scopo-, scop-, scept-, skept-, -scope-, -scopy, -scopia, -scopic, -scopist
(Greek > Latin: see, view, sight, look, look at, examine, behold, consider)
A fluoroscope is an instrument for visual observation of the body by means of x-rays.
The patient is put into position with the part to be viewed placed between an x-ray tube and a fluorescent screen. X-rays from the tube pass through the body and project the bones and organs as images on the screen.
The advantage of the fluoroscope is that the action of joints, organs, and entire systems of the body can be observed directly.
2. A noncurrent expression for the tool used in auscultatory percussion: A pneumatoscope is used to listen to the sounds of the chest or of other internal organs.
2. An instrument consisting essentially of a polarizer and an analyzer, used for polarizing light, and analyzing its properties.
2. Structuring of information based upon the notion of scope, which may be understood as a viewpoint or a way of looking and analyzing something.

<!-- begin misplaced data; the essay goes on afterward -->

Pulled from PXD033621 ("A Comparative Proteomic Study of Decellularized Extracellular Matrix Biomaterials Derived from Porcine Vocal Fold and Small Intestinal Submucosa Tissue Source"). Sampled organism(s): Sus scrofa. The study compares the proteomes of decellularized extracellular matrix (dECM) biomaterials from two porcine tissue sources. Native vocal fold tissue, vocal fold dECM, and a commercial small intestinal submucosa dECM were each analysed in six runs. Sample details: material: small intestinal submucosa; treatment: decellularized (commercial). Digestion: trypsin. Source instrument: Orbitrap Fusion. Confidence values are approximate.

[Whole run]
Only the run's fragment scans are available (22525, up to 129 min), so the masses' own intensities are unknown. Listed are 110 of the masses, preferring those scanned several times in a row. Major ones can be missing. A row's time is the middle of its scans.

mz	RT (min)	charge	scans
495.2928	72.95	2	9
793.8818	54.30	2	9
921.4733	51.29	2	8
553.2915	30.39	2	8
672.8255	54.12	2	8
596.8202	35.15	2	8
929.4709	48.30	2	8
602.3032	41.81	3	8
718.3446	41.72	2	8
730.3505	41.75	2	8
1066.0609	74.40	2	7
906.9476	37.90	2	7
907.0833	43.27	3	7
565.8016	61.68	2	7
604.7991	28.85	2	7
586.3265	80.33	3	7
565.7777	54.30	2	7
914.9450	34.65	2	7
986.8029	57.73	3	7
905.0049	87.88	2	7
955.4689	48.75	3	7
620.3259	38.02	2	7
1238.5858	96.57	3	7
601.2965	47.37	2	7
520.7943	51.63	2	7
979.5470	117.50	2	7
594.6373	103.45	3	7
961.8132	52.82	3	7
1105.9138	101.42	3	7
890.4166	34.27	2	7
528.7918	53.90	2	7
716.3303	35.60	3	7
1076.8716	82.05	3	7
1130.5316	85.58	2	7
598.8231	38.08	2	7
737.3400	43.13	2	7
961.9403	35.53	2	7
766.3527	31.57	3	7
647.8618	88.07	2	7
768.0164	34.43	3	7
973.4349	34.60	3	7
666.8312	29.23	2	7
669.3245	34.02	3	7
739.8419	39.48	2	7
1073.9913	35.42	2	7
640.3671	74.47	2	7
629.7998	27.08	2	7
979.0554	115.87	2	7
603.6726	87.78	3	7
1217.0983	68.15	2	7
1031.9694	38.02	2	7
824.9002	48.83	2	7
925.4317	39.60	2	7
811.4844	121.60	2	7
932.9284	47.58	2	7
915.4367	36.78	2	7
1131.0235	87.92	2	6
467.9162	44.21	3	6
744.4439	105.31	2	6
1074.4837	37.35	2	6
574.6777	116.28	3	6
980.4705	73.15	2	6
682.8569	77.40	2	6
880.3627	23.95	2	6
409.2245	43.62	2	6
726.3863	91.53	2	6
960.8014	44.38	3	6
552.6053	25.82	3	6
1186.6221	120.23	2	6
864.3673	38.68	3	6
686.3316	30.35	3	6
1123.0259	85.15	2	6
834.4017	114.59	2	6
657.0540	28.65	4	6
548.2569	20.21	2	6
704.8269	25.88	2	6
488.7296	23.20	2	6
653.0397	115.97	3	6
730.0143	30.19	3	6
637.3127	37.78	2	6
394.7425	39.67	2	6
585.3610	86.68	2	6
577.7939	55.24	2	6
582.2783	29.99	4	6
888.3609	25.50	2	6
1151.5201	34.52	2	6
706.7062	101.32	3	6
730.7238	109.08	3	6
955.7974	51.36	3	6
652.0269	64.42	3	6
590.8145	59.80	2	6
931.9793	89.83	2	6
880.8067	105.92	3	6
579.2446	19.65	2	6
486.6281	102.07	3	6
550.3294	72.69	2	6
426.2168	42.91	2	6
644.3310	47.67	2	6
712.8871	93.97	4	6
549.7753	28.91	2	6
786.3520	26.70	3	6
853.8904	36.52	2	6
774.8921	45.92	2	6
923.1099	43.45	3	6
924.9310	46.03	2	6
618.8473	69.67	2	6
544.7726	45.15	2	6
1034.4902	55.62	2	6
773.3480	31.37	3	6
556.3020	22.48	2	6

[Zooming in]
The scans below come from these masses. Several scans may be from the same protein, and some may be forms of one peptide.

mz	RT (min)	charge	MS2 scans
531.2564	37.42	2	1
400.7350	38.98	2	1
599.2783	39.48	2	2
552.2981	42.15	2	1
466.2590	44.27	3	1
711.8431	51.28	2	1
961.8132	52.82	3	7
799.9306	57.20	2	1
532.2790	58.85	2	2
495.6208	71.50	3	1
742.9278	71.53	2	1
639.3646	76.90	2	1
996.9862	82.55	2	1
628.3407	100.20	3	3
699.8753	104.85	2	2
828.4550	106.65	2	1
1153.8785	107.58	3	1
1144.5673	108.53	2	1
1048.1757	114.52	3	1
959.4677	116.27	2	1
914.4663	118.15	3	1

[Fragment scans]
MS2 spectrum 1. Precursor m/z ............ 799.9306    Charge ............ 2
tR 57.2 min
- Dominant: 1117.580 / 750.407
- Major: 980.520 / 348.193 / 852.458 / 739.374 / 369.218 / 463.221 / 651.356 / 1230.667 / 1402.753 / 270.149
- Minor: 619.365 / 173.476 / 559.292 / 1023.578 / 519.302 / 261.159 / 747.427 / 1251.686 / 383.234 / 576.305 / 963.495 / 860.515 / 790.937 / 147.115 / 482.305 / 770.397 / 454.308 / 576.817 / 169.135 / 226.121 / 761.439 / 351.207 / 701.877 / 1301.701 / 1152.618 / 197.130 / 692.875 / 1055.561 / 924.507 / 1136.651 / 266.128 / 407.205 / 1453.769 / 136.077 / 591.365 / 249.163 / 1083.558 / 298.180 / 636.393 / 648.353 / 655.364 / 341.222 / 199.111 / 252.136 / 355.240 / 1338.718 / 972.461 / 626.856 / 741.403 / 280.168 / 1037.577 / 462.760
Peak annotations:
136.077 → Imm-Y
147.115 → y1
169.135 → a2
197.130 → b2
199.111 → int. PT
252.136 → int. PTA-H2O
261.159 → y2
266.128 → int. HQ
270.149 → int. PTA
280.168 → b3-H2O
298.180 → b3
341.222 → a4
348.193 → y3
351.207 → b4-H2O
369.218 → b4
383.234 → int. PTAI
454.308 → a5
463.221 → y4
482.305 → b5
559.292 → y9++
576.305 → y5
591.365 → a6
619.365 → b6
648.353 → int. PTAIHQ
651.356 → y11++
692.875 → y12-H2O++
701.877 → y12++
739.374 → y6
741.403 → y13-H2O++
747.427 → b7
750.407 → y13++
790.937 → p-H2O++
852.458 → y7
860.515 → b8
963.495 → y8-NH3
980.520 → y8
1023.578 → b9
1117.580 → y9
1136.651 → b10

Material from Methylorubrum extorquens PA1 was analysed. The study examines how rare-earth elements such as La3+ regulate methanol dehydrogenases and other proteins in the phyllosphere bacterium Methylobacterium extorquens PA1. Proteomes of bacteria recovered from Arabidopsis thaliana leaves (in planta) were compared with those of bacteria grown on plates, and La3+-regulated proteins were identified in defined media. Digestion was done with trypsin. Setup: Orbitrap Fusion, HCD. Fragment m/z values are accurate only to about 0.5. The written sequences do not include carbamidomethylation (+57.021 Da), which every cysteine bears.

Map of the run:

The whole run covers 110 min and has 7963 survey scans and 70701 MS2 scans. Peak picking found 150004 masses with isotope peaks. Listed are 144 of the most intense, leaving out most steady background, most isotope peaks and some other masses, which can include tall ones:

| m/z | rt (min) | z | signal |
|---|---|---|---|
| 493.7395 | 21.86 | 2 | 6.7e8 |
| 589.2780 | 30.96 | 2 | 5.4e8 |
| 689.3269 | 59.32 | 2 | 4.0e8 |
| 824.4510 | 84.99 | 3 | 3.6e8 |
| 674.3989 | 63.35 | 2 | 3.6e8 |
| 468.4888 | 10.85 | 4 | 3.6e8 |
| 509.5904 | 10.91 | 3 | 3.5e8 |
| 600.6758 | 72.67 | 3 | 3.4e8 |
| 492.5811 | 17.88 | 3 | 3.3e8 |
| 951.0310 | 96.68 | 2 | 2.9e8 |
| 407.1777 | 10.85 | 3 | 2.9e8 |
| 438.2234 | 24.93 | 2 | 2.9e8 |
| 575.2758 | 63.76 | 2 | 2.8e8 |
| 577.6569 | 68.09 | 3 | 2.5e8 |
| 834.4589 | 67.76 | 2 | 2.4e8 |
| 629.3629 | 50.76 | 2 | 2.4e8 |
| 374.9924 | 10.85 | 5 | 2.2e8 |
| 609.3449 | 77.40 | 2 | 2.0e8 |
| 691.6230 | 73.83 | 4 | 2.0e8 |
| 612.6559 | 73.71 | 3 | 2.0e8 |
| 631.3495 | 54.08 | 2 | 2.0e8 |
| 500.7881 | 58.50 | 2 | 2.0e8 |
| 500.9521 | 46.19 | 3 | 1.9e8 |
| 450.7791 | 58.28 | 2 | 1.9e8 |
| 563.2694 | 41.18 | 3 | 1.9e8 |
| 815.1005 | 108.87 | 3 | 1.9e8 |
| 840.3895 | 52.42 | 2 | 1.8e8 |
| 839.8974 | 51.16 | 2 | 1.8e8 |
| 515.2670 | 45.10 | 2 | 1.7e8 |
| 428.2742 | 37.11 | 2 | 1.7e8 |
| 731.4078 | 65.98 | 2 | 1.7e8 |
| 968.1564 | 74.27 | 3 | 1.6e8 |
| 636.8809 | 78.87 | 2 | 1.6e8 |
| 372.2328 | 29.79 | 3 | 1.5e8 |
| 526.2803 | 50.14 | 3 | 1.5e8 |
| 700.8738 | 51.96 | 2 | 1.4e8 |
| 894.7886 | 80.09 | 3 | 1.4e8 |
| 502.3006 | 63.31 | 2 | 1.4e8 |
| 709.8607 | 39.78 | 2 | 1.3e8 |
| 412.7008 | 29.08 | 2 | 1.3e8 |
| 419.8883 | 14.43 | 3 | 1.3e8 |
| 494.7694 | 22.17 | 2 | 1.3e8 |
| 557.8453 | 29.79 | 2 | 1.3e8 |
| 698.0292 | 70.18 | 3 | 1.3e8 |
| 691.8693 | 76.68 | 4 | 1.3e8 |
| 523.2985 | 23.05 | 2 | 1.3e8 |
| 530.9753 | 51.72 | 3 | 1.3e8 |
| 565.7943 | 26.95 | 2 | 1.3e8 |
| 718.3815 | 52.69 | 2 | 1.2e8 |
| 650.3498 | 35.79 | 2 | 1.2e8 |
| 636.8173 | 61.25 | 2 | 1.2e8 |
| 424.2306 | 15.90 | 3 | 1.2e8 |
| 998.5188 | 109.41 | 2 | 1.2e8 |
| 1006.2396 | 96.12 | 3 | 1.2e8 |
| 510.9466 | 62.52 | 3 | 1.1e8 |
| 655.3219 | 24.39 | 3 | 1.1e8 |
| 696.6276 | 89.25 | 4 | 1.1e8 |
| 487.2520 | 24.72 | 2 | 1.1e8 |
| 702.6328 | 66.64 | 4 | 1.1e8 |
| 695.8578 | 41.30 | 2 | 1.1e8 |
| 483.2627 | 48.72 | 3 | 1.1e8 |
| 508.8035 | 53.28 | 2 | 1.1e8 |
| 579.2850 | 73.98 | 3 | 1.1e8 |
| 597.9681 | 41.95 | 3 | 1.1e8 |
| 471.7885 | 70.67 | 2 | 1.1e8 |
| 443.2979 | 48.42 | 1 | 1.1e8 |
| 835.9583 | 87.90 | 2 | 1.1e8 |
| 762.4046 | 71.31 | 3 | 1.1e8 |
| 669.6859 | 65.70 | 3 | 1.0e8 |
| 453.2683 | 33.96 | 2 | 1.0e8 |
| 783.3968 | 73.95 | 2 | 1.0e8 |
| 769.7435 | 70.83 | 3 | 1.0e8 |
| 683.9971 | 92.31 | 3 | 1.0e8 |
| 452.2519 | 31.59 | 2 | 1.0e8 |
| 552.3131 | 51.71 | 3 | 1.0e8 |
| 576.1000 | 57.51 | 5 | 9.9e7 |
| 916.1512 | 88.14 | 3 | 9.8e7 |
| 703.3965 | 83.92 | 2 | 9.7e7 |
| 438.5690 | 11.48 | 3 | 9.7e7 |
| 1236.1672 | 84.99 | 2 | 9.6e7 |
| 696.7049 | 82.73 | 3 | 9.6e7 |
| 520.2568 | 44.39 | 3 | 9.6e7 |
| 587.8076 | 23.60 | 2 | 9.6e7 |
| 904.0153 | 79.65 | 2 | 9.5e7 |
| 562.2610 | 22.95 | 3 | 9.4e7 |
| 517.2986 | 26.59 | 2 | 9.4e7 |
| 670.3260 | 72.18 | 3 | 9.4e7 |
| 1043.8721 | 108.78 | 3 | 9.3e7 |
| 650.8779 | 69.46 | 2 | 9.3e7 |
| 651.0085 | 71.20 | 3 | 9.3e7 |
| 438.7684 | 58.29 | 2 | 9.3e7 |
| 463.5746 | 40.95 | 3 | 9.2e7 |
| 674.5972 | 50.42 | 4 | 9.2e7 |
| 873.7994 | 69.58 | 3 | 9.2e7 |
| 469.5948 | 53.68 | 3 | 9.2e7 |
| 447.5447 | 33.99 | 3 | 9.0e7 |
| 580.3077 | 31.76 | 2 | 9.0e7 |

Polyscopic information is presented in terms of different aspects which intuitively correspond to "sides" or "angles of looking". The aspects may reflect different reader categories, ways of looking at the subject, etc.
To see the naturalness of the polyscopic presentation, it is useful to think of inspecting a hand-held object. Naturally, a person uses the capacity of the hand to turn the object at different angles and take it closer or farther from the eye to explore the object.
In a similar way, polyscopic information structuring facilitates the active exploration of a presented subject.
Polyscopic information structuring supports "holistic" or "multiple-perspective" thinking. This way of thinking is especially relevant in the post-industrial era, where it has become increasingly important that both technical, socio-cultural, political, and other aspects of an issue be taken into account in decision making.
In a similar way, the polyscopic structuring of information also supports active, exploratory learning.
2. A tubular medical instrument with an integral light source, used for examining the anal canal and rectum.
The examination is usually done prior to rectal surgery, and it may be a part of the physical examination of a patient with hemorrhoids, rectal bleeding, or other symptoms of a rectal disorder.